With respect to news feeds, I’m definitely a collector, which is part of the reason why I prefer [PulpFiction] over [NetNewsWire]: I keep a big number of news as persistent data, with the exception of some feeds with a very low SNR.
So, while most items just land in the database, I occasionally flag some items because they have some more significance to me: Either, they point to some important reference or they are particular well written posts.
At the time of this writing, I have about 230 flagged posts and several thousand non-flagged ones. Obviously, there’s not much more one can do (yet), except for adding labels to flagged articles. Once smart folders will be implemented in PulpFiction, this might change, though. But it’s a nice collection of useful stuff, anyway, and far better than bookmarks in Safari, as there’s actually some content associated with.
Recently, I signed-up for a del.icio.us1 account. Some days ago, I discovered [Cocoal.icio.us], a Cocoa client for del.icio.us. Besides the fact that you can easily manage and search your bookmarks, it integrates with Newsreaders through the [NetNewsWire] common post interface.2
All in all, this represent an intriguing way to manage essential or important information. However, I was facing a dilemma with respect to my current strategy:
Where do I manage my bookmarks? Do I keep the flagged system in PulpFiction or do I store all interesting URL’s in del.icio.us?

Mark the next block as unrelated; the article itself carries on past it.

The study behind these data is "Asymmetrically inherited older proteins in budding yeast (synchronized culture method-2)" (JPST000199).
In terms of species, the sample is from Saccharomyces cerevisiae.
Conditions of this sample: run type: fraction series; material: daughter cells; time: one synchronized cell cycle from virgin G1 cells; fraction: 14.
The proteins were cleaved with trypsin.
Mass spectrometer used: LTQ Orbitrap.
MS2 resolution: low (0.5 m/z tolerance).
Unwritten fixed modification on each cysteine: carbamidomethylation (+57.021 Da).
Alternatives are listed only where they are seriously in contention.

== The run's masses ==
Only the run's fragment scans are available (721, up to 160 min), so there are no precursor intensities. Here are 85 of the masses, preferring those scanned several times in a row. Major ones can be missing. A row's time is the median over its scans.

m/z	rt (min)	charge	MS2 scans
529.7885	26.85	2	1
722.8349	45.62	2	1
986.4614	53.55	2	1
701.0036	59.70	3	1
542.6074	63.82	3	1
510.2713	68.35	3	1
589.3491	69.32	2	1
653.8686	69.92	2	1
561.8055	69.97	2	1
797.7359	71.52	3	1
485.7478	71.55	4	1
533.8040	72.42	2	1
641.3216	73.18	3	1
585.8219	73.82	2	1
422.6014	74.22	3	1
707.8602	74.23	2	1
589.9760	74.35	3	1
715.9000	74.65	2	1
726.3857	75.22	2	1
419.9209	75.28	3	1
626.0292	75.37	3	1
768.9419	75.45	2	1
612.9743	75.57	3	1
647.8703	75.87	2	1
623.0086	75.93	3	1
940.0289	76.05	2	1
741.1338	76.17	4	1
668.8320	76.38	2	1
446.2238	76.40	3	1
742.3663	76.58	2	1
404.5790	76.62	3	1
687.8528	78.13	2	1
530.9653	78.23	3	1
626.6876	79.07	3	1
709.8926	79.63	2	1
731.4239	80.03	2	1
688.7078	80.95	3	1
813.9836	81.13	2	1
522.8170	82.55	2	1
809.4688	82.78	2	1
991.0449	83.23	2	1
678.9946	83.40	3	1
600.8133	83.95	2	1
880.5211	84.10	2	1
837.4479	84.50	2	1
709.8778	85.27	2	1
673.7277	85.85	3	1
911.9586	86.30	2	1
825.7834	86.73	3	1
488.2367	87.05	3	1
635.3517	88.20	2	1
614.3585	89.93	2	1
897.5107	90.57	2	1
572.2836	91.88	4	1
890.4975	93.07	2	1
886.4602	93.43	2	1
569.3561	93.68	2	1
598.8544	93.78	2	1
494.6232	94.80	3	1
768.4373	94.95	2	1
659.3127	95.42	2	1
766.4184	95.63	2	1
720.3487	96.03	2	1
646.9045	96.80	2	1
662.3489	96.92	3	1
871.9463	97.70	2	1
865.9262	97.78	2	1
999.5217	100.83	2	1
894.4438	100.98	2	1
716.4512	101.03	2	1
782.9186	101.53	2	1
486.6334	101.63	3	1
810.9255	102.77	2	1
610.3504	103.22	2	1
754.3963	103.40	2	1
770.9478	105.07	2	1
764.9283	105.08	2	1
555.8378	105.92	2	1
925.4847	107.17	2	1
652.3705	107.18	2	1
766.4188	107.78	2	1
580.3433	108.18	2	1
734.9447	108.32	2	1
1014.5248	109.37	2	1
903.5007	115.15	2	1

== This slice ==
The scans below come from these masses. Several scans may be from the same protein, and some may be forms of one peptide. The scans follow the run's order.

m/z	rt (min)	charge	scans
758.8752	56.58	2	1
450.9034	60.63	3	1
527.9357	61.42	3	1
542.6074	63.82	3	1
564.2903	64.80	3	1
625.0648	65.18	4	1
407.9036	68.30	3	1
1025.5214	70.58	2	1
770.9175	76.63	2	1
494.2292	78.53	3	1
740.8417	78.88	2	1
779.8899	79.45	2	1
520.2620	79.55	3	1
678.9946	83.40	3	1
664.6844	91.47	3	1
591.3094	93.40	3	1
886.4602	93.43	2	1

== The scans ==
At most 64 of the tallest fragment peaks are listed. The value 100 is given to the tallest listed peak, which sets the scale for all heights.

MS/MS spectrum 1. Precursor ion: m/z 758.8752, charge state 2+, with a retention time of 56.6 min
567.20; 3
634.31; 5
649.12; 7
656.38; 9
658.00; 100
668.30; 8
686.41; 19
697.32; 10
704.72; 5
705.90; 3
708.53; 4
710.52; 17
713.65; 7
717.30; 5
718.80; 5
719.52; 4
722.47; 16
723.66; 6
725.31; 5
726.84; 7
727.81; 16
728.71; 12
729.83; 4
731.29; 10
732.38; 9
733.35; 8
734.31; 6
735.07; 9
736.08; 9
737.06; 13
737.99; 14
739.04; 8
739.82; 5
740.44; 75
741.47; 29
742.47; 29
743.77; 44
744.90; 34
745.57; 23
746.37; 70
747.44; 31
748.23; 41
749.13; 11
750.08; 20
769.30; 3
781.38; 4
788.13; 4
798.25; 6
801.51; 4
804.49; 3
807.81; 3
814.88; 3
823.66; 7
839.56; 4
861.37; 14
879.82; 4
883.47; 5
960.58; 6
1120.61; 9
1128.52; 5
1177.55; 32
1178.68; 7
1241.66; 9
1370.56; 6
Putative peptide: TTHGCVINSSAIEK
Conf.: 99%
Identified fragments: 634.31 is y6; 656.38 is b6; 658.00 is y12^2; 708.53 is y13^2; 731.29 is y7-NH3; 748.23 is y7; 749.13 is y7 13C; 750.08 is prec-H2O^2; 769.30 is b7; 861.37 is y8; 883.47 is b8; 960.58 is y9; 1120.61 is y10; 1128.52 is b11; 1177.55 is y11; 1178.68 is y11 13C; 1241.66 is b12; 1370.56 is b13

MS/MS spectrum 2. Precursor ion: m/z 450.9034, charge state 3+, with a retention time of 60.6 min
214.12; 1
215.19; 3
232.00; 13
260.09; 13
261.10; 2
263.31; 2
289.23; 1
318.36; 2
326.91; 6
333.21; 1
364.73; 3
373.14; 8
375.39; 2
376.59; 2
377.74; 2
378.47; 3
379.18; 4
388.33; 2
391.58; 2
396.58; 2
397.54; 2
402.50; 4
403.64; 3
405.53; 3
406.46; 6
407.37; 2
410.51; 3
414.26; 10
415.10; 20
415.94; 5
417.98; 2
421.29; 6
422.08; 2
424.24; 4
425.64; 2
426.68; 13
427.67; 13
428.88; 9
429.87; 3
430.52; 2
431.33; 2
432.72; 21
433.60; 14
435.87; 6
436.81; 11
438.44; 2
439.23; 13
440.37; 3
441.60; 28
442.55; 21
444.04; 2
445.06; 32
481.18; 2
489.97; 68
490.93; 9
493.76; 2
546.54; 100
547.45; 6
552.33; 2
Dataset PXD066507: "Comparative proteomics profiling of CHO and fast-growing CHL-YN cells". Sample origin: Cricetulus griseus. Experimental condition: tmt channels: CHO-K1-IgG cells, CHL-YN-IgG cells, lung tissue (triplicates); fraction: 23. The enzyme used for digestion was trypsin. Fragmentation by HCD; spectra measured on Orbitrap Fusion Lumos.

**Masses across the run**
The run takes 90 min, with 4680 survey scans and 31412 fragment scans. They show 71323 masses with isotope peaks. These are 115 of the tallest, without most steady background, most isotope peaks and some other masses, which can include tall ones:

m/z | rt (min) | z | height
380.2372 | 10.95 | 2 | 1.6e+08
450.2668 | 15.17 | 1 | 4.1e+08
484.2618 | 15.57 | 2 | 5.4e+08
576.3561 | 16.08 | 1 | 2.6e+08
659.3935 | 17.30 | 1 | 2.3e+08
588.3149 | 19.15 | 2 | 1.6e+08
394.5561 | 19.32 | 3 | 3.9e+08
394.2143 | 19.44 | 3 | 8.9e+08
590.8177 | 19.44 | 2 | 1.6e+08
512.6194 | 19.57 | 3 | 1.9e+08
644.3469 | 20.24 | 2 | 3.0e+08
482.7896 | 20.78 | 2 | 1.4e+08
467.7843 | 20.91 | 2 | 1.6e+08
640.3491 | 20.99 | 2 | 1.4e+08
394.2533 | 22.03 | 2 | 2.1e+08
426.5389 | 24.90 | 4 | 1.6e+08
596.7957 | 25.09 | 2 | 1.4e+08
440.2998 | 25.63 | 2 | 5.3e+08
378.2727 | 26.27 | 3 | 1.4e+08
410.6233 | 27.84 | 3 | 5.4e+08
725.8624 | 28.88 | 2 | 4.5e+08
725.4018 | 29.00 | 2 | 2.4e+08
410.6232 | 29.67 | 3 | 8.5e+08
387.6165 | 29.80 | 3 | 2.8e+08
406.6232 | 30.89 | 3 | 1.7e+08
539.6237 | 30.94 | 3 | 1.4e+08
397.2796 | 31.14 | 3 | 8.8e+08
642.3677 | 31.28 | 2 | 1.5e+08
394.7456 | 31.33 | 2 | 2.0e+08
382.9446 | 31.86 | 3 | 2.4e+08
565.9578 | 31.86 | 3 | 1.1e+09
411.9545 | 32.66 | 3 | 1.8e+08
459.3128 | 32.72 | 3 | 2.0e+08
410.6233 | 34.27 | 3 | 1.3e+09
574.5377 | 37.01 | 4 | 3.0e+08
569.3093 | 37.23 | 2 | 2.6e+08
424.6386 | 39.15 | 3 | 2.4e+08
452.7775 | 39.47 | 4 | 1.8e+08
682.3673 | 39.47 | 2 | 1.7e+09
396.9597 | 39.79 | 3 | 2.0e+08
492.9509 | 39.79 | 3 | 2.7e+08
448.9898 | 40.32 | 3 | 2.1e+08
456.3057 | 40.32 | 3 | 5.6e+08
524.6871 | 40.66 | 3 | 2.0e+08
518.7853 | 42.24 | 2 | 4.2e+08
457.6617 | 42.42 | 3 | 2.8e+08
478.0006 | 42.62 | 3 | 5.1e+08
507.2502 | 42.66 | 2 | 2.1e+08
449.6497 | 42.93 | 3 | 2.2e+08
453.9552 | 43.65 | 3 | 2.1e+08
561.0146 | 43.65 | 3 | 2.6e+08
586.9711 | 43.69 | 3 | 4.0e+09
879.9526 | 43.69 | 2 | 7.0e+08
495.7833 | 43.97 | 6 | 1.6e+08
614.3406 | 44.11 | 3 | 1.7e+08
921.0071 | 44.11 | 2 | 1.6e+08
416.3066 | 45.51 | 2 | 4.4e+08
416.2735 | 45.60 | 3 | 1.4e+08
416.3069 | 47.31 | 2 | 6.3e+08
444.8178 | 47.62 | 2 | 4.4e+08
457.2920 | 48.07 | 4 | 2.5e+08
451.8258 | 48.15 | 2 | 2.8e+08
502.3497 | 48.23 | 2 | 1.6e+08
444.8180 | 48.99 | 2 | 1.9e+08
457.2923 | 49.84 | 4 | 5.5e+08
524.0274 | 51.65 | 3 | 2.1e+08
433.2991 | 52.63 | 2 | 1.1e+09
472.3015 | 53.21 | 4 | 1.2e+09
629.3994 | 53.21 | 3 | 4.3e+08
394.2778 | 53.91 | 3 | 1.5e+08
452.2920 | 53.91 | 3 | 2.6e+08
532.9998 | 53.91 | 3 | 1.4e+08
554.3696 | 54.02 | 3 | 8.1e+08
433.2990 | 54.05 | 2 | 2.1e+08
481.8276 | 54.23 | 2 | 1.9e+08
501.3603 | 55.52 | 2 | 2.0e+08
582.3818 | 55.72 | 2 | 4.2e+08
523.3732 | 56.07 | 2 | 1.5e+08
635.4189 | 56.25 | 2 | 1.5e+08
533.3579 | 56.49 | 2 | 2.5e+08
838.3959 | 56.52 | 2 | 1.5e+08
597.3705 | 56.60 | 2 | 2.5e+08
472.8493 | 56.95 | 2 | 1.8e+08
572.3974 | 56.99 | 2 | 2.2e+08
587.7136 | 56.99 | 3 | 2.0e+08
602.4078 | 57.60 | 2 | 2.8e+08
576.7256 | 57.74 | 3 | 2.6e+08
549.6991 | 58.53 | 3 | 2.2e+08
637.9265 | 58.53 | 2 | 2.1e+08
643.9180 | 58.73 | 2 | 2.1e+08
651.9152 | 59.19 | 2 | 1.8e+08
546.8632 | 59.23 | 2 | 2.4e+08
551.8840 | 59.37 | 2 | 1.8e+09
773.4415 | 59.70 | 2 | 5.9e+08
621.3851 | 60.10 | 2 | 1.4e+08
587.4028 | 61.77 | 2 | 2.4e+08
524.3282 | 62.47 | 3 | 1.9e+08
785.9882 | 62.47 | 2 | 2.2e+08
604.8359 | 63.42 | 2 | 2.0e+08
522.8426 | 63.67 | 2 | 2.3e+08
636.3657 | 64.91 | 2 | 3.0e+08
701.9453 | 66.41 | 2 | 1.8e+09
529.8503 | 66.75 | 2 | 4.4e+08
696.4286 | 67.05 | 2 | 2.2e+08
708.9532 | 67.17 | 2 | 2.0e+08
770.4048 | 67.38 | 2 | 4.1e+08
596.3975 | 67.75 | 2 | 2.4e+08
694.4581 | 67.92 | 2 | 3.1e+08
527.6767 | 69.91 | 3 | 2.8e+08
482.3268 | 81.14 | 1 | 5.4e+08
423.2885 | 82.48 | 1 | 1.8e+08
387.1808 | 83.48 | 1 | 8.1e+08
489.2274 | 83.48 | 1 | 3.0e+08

After some musing, I came to the conclusion that the best thing would be, to combine the two: As [Jon Udell] pointed out in [his post about del.icio.us][jon udell], you can actually access the whole shebang via a RESTful [API]: With some Python magic, I can synchronize my flagged posts with del.icio.us.
As Jon [already pointed out][jon udell], this should give the bets of the two worlds: I will be able to keep the associated meta-data of a post and still have the advanced bookmarking of the online repository, including the possibility to find related posts – which in turn I can either blog myself to have some meta-data or – maybe even better – I just subscribe to the del.icio.us feed of that group of URL’s.
This will give me the added benefit of leveraging the group mind. Or as Jon put it nicely:> The group mind knows things that I don’t; I know things that it doesn’t; use of a common tag effects a two-way transfer that benefits both.
del.icio.us also gives you hints if other people subscribed to the same URL etc. You can search by tag, user etc.
[API]: http://del.icio.us/doc/api[Cocoal.icio.us]: http://www.scifihifi.com/cocoalicious/ [lbaum]: http://lbaum.ch [Ecto]: http://www.kung-foo.tv/ecto/index.php[PulpFiction]: http://freshlysqueezedsoftware.com/products/pulpfiction/ [NetNewsWire]: http://ranchero.com/netnewswire/ [MarsEdit]: http://ranchero.com/marsedit/ [WordPress]: http://wordpress.org [El Reg]: http://theregister.co.uk[Job]: /2004/08/16/problem-solver-for-hire/ [Jon Udell]: http://weblog.infoworld.com/udell/2004/08/11.html#a1057
del.icio.us, for those who don’t know it, is a social bookmarking service. Members can post their bookmarks, tag individual bookmarks and do many more things with their lists. Part of the deal is, that everyone can see your bookmarks and that you can see who’s relating to the same bookmark and/or tag. ↩︎
Beisdes [Cocoal.icio.us], there are [Ecto] and [MarsEdit] on the client side, as well as [NetNewsWire] and [PulpFiction] on the reader side. There might be some more, but these are the ones I’m currently aware of. ↩︎